Matt Kenseth’s 2016 season ended in a considerably different manner than the year before, but the final result included the same disappointment about what could have been.
There was no intentional crashing, no bitter feud with Joey Logano and no landmark NASCAR suspension this time around — although Kenseth’s 2015 wreck of Logano and subsequent two-race penalty won’t be forgotten soon — but Kenseth was again on the short end of the stick when it came to a tight finish with major championship implications. This time it was Phoenix, as Kenseth led late in the season’s penultimate race.
A win or a top-5 finish would have secured Kenseth a place in the Championship 4 at Homestead-Miami Speedway and his best chance at a championship since 2013, when he finished runner-up. Instead, Kenseth’s hopes ended when his No. 20 spun into the Turn 1 wall during an overtime restart. Contact with Alex Bowman, largely initiated by Kenseth thinking he was clear at corner entry, was the culprit.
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A dominant performance was crushed in a matter of seconds.
“It’s more than disappointing,” Kenseth said then. “We still had the race in control even on that last restart, and I ended up giving it away.”
The spoiled result was a small sample of a larger problem for Kenseth last season. No driver in NASCAR’s Premier Series (now Monster Energy NASCAR Cup) lost more positions after a race’s halfway point than Kenseth. He lost, on average, more than five spots in that span, and the effects were notable as Kenseth scored only eight top-5 finishes to mark a six-year low.
Still, Kenseth had 19 top-10 runs, and he called it an “overall competitive season.” Chemistry with longtime crew chief Jason Ratcliff remains strong as bad breaks, not bad handling, proved to be their biggest problem.
“We only had one pole and didn’t qualify as well as we had for the last few years,” Kenseth says. “We only won a couple of races but I felt like we were in position to win a lot more.
“I just feel like we had a lot of things go wrong at the end of races that held us back. It was for different reasons all of the time.”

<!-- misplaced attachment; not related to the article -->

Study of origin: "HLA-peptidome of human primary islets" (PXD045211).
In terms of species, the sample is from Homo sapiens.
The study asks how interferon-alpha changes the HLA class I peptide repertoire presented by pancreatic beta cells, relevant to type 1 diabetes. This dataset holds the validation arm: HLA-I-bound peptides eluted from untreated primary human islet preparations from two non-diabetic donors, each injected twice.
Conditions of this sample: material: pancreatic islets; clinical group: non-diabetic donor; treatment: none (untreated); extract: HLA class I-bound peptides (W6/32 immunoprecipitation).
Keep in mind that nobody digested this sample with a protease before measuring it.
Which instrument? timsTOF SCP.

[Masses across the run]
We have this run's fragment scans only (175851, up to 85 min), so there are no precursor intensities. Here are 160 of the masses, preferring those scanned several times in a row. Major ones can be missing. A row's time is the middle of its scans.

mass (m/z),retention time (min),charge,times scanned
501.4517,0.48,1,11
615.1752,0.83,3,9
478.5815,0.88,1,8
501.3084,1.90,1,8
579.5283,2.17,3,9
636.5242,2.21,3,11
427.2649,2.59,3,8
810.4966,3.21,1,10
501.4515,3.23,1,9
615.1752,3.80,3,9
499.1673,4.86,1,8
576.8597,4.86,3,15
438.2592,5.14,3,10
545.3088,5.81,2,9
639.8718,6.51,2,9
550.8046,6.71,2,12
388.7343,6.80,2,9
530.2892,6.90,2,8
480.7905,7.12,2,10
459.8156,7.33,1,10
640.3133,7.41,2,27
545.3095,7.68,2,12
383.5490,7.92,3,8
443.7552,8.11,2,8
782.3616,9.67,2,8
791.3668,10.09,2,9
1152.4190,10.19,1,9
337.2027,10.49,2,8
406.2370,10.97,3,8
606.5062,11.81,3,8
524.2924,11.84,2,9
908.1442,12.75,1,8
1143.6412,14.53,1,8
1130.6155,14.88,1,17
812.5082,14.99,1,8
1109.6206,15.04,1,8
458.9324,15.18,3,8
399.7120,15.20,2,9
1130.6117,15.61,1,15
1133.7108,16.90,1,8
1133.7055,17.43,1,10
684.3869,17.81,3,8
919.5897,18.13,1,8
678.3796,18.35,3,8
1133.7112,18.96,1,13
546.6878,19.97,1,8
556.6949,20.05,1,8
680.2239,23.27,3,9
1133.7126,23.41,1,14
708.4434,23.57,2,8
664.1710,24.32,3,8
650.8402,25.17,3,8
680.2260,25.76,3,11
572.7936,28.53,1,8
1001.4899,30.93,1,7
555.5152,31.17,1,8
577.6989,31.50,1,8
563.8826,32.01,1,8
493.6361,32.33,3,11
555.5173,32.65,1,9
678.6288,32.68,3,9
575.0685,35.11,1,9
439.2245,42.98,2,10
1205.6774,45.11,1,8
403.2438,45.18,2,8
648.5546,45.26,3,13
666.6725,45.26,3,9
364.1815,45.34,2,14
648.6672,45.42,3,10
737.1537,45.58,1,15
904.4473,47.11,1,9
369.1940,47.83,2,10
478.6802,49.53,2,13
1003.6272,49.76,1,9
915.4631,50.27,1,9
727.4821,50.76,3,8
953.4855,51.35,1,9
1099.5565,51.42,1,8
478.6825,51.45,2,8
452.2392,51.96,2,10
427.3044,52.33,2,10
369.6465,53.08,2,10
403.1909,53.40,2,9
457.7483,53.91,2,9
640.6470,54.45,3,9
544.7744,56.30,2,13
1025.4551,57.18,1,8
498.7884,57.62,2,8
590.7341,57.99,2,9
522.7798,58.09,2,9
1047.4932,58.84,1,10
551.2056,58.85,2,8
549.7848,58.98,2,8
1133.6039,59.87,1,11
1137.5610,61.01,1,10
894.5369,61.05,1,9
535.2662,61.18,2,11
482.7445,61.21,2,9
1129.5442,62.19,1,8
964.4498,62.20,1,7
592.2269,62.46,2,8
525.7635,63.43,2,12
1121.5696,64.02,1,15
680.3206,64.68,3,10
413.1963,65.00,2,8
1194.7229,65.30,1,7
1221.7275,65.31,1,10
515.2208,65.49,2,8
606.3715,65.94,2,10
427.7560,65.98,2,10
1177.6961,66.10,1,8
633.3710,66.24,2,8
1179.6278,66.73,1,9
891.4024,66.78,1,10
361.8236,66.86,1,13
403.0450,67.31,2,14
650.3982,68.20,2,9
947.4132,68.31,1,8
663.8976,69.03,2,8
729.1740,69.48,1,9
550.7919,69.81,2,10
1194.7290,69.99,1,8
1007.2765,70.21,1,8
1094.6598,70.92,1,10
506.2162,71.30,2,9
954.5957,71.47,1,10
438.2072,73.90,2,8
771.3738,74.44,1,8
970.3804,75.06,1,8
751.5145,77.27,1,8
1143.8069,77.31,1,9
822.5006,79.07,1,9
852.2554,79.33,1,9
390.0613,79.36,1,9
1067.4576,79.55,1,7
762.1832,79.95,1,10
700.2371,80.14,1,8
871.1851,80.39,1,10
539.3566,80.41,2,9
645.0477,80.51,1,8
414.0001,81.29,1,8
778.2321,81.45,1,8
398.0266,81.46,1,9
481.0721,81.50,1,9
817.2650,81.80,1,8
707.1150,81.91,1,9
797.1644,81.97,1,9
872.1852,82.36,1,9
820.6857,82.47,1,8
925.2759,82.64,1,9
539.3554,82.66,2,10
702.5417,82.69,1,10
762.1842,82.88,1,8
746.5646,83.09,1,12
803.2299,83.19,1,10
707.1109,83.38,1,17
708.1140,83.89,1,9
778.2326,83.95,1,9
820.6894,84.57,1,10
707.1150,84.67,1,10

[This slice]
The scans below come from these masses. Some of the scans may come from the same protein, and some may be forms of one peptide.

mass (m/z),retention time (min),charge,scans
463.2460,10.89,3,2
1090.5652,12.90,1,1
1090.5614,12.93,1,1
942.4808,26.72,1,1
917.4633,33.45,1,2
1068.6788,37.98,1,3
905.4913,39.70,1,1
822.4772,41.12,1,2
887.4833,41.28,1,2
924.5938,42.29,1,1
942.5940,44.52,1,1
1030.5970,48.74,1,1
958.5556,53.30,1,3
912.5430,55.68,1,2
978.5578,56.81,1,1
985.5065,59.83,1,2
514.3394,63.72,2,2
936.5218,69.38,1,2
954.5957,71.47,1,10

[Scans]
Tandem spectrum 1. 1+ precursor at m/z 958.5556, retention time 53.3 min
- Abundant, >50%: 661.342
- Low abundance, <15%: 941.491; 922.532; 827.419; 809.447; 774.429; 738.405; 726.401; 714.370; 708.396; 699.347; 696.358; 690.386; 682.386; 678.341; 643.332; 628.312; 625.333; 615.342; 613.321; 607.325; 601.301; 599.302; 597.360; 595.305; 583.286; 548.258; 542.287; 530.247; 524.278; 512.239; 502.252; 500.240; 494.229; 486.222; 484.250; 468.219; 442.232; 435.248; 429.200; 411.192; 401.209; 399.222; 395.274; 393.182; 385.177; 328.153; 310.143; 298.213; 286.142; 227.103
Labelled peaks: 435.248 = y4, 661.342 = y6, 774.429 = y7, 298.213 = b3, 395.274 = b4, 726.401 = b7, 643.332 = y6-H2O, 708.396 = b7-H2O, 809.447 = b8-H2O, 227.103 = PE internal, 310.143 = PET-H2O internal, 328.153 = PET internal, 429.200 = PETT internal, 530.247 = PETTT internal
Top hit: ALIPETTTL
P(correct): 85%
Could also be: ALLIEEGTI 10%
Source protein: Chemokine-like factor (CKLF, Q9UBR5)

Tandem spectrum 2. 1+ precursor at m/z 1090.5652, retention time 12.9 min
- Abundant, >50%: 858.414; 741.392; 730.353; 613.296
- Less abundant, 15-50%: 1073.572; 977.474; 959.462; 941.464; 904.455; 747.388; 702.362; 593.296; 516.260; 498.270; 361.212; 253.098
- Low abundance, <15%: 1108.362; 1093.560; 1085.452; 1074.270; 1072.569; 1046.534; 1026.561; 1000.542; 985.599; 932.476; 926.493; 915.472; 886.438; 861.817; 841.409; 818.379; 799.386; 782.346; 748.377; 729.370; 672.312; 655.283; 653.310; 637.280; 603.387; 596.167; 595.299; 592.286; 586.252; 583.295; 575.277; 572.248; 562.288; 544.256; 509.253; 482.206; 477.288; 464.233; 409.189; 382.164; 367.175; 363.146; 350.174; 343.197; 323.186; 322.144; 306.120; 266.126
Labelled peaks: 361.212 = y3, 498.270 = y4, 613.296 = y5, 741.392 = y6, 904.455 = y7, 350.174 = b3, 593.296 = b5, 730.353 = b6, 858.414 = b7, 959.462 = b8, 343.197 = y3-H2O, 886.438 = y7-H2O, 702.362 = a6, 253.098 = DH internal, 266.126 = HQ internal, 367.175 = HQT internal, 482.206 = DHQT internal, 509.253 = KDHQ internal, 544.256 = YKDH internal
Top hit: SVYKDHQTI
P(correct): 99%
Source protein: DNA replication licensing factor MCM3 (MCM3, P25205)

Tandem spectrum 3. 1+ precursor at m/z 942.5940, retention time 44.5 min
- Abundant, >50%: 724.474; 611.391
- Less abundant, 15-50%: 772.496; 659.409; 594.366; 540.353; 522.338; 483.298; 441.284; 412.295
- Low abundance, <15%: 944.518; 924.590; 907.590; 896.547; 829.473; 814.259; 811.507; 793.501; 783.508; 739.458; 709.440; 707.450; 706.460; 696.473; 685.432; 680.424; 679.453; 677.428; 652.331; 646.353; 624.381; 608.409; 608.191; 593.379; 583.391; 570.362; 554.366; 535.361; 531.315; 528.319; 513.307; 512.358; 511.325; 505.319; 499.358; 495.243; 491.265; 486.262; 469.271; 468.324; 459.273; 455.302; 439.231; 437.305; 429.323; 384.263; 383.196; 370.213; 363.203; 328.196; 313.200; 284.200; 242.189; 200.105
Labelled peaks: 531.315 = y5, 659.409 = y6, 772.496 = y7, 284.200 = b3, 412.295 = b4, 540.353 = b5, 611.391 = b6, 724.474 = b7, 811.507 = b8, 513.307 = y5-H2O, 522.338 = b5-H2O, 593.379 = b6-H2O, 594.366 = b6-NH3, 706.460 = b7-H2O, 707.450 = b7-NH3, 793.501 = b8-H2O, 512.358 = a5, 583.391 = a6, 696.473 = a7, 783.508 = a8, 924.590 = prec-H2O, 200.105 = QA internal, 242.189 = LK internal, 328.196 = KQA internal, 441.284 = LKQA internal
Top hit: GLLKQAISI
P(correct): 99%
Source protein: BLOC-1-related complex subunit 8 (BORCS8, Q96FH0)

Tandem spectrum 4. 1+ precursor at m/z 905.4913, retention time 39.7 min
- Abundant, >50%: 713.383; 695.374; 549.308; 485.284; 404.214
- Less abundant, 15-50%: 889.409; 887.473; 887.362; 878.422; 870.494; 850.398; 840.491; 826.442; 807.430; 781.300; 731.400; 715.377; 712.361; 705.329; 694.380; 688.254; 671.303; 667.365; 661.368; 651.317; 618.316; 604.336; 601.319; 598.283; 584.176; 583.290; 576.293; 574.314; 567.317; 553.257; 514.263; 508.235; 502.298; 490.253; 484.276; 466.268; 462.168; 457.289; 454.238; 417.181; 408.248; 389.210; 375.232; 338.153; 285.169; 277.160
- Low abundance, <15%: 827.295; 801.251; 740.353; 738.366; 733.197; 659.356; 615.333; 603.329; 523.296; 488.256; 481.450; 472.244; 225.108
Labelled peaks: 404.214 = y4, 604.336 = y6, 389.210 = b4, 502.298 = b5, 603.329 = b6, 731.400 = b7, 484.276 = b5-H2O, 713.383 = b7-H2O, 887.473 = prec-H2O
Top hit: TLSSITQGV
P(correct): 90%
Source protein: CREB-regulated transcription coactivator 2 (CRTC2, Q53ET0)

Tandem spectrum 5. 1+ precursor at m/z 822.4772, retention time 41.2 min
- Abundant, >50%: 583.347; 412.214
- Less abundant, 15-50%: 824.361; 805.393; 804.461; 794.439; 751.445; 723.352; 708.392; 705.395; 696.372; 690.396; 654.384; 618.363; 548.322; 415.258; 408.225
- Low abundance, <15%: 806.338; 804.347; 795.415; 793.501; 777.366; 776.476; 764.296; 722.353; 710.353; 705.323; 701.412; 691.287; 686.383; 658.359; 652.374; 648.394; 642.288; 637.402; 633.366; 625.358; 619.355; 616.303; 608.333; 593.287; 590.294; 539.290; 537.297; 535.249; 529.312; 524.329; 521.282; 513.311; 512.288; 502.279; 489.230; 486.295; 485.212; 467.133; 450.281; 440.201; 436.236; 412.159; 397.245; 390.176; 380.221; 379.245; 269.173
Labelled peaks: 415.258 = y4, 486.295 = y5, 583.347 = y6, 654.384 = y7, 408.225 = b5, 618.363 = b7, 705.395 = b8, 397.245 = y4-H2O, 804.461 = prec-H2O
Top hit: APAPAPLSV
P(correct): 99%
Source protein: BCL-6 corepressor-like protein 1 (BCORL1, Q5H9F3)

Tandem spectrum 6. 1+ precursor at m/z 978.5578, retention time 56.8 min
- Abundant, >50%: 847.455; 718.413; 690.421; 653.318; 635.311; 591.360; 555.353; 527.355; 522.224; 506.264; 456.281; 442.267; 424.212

Kenseth, 44 years old and 614 starts into his Cup career, now moves to the 2017 season amid routine questions about his future in NASCAR. There’s been no word about a contract extension between him and Joe Gibbs Racing (his current deal expires at the end of this season), and the No. 20 will see a shift this year as sponsor Dollar General departs the sport entirely. Longtime Kenseth sponsor DeWalt is covering some extra races as a primary sponsor to fill the void but no additional backers have been announced.
“I don’t really feel like I’m that close to where I can put a date on (retirement), to be honest with you,” Kenseth told reporters last August. “I feel great. More times than not, I’m having fun. I feel like we’re really competitive more times than not. We’re capable of winning races and championships still. So that’s just way on the bottom of my list of things to think about or worry about at the moment.”
But sponsor concerns are likely not the driving force behind where Kenseth will end up after this season. Instead, JGR is facing the dilemma of what to do with its roster of young drivers. One of them, Erik Jones, will spend at least this season in the new No. 77 Toyota at JGR affiliate Furniture Row Racing.
Just don’t expect fear of the unknown to paralyze Kenseth. He’s been here before, like when he signed and announced his 2013 move to Joe Gibbs Racing early in the 2012 season and still managed a “lame duck” campaign at Roush Fenway Racing that included three wins and 13 top-5 finishes. No matter his future, the present remains promising at JGR.